REBEL Cast Ep53 – GeriKet – Ketamine Analgesia in Older Adults
Background: The provision of safe and judicious analgesia is an important task for the emergency physician. Recent literature has demonstrated the effectiveness of sub-dissociative ketamine (SDK) in the emergency department (ED) setting (Motov 2015), however concerns regarding increased rates of hemodynamic and psychoperceptual adverse effects have limited application of this analgesic strategy in older populations. As awareness of geriatric oligo-analgesia has risen along with efforts to limit opioid utilization, interest in identifying a data set specific to this population has grown. The authors of this study sought to distinguish the performance and shortcomings of SDK in this unique patient group.
REBEL Cast Episode 53 – GeriKet – Ketamine Analgesia in Older Adults
The Article: Motov, Sergey, et al. “Intravenous subdissociative-dose ketamine versus morphine for acute geriatric pain in the Emergency Department: A randomized controlled trial.” The American Journal of Emergency Medicine (2018). [Epub Ahead of Print]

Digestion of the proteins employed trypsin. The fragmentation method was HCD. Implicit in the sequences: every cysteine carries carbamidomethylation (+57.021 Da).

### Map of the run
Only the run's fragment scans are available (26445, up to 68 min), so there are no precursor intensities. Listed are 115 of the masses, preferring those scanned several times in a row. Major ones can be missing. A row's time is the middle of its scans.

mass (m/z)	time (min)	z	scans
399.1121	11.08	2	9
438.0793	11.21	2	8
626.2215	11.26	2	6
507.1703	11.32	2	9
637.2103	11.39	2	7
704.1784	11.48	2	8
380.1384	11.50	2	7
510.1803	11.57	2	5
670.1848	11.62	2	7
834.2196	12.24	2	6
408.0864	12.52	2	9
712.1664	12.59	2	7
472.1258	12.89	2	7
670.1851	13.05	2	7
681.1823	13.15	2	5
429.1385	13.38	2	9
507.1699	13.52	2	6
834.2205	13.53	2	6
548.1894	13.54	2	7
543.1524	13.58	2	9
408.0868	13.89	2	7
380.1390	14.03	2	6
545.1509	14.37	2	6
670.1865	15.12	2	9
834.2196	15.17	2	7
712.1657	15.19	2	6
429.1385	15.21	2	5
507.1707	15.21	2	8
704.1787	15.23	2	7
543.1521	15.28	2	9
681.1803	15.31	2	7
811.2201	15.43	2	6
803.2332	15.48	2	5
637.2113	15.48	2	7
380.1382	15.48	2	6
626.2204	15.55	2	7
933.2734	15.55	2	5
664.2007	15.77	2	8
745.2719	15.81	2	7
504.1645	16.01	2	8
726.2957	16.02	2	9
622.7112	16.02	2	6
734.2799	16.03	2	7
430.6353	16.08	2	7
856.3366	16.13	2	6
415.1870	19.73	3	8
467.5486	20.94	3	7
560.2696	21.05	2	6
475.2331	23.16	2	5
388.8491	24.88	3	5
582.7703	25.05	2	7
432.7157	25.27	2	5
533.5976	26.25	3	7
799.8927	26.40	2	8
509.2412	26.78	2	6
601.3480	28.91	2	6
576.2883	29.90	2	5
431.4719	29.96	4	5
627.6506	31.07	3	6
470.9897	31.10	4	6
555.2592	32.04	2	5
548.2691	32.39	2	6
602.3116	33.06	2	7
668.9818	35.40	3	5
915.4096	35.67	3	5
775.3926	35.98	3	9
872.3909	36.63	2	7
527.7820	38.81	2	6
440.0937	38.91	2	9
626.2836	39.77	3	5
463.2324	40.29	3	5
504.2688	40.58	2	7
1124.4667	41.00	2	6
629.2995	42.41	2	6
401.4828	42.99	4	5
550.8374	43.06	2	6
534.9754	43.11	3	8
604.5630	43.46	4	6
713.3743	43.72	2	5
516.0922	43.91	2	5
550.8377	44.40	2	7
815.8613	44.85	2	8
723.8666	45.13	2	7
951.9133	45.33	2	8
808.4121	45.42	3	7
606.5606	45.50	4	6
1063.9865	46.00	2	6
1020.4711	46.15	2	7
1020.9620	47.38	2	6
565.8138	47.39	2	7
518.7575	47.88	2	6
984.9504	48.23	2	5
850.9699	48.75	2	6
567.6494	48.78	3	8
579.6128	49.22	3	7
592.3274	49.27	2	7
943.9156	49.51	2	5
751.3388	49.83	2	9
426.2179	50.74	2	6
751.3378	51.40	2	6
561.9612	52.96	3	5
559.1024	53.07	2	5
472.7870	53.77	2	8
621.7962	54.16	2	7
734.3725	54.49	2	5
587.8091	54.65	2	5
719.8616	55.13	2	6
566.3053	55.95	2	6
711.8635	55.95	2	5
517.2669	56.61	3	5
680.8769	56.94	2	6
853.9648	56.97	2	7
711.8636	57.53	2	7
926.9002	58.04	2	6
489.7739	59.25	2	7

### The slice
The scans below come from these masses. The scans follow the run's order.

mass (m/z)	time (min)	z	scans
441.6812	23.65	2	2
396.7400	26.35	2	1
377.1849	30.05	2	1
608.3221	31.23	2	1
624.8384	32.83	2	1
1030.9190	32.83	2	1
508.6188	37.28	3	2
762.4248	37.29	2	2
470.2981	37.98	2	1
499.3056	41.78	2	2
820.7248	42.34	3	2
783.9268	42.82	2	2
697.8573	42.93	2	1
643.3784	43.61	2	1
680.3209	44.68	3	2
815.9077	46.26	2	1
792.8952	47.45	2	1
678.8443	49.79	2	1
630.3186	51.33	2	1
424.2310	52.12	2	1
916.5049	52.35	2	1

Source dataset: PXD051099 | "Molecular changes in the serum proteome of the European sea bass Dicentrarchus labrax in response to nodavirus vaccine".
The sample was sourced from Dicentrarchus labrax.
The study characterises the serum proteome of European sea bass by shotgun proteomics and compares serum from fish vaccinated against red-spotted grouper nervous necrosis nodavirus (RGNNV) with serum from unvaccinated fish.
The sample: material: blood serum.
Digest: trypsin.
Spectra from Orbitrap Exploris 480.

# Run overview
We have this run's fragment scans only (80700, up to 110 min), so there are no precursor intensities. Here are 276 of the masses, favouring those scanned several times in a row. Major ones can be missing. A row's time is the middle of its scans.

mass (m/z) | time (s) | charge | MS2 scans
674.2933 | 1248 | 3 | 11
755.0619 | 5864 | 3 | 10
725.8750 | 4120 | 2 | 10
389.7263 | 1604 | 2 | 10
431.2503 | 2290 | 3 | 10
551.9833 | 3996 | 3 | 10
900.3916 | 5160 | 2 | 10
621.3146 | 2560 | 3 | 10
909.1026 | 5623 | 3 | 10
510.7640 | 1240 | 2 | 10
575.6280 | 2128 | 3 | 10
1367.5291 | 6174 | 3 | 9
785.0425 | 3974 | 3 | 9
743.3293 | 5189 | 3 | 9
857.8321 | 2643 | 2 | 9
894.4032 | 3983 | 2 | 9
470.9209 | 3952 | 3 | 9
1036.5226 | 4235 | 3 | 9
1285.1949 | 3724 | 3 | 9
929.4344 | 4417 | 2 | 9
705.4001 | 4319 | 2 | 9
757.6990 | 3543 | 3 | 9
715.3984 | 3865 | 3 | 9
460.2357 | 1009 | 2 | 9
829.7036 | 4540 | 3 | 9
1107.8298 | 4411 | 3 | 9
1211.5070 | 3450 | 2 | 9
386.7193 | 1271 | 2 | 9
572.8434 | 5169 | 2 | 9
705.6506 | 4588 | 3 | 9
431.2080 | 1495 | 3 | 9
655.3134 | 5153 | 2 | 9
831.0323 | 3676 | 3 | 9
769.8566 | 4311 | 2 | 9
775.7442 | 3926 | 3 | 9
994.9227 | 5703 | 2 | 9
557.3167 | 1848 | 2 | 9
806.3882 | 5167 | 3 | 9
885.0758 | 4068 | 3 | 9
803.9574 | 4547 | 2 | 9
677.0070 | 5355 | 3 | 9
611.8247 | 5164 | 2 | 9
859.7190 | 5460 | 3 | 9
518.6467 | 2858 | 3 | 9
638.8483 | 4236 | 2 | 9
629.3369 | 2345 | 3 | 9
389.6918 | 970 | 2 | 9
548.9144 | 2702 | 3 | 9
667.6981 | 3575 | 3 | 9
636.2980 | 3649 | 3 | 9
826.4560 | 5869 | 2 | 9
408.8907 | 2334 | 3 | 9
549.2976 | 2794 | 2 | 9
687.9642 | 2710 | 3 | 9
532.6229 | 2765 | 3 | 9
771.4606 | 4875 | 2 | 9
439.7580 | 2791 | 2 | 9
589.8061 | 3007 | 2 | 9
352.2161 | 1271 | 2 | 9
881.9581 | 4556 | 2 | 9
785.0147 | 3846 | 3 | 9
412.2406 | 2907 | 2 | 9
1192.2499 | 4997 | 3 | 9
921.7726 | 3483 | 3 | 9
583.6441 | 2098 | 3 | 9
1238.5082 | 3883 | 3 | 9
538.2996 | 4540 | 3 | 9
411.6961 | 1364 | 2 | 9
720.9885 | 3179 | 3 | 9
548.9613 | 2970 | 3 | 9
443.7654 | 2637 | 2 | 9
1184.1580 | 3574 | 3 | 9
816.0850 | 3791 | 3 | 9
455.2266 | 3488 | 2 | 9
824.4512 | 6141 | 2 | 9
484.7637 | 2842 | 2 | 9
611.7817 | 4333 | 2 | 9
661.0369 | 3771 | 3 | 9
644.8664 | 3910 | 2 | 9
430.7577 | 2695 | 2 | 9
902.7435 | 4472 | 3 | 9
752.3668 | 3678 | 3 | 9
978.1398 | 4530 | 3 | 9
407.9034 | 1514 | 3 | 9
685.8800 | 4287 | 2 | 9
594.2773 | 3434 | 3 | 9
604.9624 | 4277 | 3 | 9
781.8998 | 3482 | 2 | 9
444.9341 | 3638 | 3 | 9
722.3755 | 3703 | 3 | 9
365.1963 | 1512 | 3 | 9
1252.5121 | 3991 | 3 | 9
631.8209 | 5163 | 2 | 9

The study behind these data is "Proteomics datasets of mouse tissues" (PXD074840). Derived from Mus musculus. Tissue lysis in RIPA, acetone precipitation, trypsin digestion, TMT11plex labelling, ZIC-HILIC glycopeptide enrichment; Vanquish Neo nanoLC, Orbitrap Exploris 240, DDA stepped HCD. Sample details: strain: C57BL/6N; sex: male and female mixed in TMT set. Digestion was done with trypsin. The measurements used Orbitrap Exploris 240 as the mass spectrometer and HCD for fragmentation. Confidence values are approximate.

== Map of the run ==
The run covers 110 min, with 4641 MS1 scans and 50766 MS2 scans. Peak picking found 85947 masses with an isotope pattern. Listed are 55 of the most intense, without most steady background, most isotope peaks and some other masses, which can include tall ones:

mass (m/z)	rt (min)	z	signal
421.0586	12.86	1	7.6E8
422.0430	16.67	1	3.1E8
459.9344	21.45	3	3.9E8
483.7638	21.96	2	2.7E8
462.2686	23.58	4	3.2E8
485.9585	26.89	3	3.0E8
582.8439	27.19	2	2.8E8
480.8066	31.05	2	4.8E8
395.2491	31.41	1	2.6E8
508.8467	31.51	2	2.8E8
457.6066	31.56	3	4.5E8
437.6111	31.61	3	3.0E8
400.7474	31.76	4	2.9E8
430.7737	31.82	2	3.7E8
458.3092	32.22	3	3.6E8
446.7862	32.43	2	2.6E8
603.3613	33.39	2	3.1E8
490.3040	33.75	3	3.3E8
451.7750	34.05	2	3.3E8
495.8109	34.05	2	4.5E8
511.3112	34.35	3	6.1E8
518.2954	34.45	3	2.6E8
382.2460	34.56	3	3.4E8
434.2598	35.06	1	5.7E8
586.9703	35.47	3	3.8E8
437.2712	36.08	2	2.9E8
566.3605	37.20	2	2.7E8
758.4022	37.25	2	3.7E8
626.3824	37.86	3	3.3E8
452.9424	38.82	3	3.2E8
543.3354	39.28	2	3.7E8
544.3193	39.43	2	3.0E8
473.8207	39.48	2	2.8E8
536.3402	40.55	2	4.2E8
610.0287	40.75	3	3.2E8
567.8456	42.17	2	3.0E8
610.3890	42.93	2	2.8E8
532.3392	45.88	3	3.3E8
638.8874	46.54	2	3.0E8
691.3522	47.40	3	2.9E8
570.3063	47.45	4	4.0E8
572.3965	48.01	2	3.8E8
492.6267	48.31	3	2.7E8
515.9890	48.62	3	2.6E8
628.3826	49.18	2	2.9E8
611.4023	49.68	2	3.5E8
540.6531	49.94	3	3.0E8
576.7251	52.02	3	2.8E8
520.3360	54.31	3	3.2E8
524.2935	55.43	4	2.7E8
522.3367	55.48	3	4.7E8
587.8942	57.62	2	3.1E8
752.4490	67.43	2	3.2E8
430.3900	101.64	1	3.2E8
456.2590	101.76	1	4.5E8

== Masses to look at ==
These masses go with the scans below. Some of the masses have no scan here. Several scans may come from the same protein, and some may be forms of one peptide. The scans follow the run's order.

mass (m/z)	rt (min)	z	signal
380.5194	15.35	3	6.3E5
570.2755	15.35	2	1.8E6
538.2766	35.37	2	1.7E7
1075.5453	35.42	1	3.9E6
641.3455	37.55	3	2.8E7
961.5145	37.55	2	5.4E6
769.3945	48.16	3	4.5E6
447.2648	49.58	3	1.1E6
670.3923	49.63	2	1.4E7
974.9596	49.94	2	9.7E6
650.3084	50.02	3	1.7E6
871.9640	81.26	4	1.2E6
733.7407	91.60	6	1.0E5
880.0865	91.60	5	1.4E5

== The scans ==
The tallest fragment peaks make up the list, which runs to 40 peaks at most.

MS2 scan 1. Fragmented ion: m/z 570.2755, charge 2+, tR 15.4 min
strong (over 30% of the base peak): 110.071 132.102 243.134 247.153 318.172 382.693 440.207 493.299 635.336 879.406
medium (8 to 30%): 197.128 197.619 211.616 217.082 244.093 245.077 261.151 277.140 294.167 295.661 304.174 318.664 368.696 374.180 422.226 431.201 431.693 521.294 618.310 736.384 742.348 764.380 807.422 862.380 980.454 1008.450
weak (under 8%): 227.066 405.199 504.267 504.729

What They Did:
- Single-center, randomized double-blind trial of geriatric patients requiring opioid analgesia for acute abdominal, flank, back, or musculoskeletal pain.
- ≥ 65 years old
- Randomized to 0.1mg/kg IV Morphine or 0.3mg/kg IV Ketamine given as 15-minute infusion.
- Rescue analgesia was offered for pain scores ≥ 5 and given as IV fentanyl, 0.5 mcg/kg.
- Patients were evaluated at 15, 30, 60, 90, and 120 minutes.
- Excluded for weight <40kg or >115kg, unstable vital signs, certain comorbid conditions including: acute head or eye injury, seizure, intracranial hypertension, severe COPD, chronic pain, renal or hepatic insufficiency, alcohol or drug abuse, or psychiatric illness.
- Primary: Pain reduction at 30 minutes.
- Need for rescue analgesia (fentanyl 0.5 mcg/kg) at 30 or 60 minutes
- Adverse events in each group
- Adverse events specific to ketamine recorded with Side Effect Rating Scale for Dissociative Anesthetics (SERSDA).
- 60 total patients recruited (30 patients per group).
NO DIFFERENCE in pain score at 30 minutes.
- Pain decreased by 4.8 in SDK group vs 4.0 in Morphine group (not statistically significant).
- Ketamine demonstrated superior pain reduction at 15 minutes.
- NO DIFFERENCE in patients requiring rescue analgesia at 30 or 60 minutes.
HIGHER adverse events in SDK group:
- Any adverse effect
- 15 minutes: 86.7% SDK vs 46.7% Morphine (40% difference, 95% CI 18.4-61.6)